Staphylococcus aureus is a common bacterium often found on the skin and in the nose of healthy people. This is called "colonisation" or "carriage".
Some strains of Staphylococcus aureus are resistant to certain antibiotics, particularly meticillin and are known as MRSA (Meticillicin Resistant Staphylococcus Aureus).
The majority of people who are colonised with MRSA will never get an infection. Problems only begin to occur if MRSA gets into the body through cuts or wounds, or into a part of the body that is normally sterile, such as the bladder.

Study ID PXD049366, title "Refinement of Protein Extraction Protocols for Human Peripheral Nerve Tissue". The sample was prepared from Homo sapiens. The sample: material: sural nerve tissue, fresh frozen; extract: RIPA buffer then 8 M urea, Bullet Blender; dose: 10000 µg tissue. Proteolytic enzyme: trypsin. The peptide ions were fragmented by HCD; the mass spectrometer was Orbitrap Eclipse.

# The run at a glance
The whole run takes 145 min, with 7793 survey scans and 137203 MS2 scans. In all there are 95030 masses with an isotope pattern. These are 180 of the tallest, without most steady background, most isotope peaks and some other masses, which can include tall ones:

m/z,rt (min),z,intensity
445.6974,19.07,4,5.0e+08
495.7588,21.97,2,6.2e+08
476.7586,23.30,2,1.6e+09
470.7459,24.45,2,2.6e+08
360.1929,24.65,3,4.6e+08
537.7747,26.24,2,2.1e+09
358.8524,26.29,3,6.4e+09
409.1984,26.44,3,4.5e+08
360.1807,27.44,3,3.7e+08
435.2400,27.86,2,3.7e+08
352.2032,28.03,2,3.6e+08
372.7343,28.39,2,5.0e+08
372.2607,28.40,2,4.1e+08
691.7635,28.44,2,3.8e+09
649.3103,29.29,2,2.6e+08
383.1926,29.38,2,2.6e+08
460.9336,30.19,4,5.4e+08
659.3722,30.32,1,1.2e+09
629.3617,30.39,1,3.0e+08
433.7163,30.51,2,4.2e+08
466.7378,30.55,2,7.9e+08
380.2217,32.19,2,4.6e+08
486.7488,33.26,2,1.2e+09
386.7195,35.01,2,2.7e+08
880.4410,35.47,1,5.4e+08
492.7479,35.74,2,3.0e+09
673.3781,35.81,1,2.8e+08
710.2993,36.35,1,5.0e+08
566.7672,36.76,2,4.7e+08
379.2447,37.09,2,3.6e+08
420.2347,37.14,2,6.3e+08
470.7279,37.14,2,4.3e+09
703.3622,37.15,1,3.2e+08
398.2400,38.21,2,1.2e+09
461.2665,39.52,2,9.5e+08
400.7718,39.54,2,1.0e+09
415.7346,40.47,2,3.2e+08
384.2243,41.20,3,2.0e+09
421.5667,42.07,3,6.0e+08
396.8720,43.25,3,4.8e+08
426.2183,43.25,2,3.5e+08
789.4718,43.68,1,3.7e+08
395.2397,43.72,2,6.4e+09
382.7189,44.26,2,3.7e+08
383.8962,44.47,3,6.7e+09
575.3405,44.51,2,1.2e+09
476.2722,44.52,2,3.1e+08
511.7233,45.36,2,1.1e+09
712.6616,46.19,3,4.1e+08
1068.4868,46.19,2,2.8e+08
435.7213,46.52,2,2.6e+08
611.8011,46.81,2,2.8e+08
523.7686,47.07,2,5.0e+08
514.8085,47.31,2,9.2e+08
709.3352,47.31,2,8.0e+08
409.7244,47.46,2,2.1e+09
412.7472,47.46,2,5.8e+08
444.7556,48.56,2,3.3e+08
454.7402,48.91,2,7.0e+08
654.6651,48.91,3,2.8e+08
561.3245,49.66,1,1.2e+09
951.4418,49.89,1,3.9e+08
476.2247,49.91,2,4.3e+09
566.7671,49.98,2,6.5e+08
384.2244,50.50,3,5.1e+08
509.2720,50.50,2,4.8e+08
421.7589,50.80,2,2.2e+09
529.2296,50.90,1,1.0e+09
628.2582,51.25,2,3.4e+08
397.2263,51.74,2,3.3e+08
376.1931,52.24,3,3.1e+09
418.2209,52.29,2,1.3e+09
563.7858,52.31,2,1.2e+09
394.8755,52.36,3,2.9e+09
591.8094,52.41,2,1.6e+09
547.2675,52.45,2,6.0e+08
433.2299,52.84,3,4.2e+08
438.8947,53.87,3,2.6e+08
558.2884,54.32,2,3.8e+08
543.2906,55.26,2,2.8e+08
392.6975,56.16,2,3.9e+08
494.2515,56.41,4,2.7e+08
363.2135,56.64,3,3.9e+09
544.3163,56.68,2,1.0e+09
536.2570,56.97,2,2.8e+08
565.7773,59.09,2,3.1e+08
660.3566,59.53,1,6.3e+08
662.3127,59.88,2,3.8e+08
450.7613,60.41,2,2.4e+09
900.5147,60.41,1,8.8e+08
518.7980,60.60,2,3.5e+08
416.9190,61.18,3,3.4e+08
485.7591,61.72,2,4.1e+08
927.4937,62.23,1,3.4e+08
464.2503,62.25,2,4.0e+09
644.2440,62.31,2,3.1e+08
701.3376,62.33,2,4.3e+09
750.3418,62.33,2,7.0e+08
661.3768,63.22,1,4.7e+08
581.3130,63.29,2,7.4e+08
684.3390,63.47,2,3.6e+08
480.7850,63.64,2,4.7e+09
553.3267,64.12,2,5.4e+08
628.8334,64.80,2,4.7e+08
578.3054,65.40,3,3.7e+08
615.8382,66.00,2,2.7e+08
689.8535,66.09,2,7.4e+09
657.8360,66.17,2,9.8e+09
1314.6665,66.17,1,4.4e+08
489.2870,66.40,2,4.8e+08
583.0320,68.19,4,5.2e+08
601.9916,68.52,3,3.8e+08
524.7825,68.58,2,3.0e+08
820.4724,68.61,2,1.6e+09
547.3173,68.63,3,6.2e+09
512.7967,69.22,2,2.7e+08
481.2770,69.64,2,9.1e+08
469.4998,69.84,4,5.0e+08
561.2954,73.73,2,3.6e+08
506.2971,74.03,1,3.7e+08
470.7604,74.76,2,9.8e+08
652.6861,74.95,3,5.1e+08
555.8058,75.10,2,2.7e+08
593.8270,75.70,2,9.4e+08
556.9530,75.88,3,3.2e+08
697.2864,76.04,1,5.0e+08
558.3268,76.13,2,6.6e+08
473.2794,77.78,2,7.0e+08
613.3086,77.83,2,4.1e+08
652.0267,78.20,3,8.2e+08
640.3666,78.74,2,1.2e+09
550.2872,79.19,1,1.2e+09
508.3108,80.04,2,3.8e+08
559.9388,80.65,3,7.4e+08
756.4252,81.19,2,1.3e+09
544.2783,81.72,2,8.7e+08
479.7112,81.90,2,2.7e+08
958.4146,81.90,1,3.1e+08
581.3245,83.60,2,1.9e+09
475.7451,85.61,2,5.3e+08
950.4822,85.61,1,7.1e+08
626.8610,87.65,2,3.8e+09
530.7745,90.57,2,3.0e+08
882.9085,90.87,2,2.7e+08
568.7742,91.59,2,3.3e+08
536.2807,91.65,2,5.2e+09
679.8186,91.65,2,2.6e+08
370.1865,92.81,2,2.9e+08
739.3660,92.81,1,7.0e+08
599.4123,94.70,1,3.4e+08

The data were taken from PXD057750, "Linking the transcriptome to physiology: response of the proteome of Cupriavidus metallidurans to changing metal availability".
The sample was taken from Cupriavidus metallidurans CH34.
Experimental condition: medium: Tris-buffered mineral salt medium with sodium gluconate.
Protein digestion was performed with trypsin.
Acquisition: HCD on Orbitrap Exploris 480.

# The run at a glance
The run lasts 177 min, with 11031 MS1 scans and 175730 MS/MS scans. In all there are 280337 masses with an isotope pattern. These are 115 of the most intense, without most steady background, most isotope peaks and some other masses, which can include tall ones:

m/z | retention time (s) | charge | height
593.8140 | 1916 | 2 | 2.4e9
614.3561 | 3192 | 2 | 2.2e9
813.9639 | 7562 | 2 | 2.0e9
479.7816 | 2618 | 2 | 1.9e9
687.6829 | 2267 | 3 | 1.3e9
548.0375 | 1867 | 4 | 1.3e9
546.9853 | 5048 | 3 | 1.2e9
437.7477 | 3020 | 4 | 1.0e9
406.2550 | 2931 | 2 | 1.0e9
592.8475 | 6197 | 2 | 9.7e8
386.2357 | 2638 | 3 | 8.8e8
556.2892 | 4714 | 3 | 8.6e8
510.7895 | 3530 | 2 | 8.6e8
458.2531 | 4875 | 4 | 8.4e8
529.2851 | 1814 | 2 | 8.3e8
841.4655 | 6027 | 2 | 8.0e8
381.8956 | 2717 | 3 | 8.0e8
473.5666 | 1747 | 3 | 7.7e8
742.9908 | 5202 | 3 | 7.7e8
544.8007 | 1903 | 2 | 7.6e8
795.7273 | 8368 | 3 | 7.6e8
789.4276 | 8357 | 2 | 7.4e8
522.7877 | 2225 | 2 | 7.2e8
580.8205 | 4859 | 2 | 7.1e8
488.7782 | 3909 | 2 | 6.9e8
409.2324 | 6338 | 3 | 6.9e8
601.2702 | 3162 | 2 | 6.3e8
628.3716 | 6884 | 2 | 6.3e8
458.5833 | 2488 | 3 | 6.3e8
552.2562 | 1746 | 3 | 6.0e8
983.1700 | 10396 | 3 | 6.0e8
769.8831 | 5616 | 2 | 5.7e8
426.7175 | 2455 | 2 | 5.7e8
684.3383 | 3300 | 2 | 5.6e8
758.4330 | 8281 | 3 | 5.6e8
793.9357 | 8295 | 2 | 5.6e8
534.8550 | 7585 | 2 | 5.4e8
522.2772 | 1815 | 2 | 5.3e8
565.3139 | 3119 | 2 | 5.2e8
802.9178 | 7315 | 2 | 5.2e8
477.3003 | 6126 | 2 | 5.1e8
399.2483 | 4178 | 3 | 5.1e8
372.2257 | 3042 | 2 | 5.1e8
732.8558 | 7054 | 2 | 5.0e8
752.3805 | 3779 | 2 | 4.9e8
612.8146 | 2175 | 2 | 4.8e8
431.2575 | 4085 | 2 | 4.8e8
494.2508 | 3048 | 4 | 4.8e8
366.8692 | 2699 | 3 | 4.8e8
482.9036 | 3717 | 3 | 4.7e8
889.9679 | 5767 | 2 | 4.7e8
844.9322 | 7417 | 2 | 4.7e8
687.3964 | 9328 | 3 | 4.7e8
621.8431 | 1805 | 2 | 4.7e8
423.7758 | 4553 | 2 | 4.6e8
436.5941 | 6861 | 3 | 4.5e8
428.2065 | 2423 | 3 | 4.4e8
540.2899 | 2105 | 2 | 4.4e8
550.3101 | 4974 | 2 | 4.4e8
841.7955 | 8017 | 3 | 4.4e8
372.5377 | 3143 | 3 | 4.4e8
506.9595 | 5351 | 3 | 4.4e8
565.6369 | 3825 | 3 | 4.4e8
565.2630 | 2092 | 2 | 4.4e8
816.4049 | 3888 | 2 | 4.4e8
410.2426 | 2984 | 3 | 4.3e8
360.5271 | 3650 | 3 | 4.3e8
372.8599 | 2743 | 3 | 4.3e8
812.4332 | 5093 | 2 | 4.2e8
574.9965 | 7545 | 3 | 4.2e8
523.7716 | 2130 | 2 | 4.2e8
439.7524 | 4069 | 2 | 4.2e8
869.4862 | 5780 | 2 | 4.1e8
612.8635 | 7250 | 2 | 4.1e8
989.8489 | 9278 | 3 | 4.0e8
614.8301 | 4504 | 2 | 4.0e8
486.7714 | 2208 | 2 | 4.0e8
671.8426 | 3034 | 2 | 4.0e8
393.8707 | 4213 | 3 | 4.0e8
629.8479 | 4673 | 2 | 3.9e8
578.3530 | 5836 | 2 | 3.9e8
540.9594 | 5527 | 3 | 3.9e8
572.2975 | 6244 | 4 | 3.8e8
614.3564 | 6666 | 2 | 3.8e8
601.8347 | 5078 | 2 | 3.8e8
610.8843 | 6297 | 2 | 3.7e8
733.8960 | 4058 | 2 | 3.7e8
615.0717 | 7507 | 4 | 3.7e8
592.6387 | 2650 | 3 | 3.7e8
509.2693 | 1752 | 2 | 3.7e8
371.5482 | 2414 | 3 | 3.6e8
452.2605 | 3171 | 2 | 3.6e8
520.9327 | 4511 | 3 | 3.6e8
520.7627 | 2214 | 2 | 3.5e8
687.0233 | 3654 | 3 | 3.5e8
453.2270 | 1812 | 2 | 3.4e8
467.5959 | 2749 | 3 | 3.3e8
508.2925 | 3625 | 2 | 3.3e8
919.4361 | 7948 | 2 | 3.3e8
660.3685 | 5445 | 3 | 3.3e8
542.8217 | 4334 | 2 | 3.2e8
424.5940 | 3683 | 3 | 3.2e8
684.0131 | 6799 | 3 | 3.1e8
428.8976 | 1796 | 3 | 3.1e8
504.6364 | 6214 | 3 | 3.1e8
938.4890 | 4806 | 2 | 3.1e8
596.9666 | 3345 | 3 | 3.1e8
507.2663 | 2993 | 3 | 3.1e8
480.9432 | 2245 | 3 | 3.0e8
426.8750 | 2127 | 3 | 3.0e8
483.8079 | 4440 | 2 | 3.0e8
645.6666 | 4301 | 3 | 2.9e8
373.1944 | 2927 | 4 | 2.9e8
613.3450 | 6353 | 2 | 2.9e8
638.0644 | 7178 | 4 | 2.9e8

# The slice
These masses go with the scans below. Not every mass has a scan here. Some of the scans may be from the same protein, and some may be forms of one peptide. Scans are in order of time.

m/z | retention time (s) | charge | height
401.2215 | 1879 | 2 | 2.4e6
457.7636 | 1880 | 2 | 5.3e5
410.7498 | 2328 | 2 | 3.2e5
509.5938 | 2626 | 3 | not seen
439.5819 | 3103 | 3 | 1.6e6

For those people who are vulnerable because they are already unwell or have injuries or surgical wounds, the risk of developing an infection is higher. 

Organisms such as MRSA usually spread from person to person by direct contact. The easiest way to stop the spread is by practising good hand hygiene.

 More information on MRSA in hospital and healthcare environments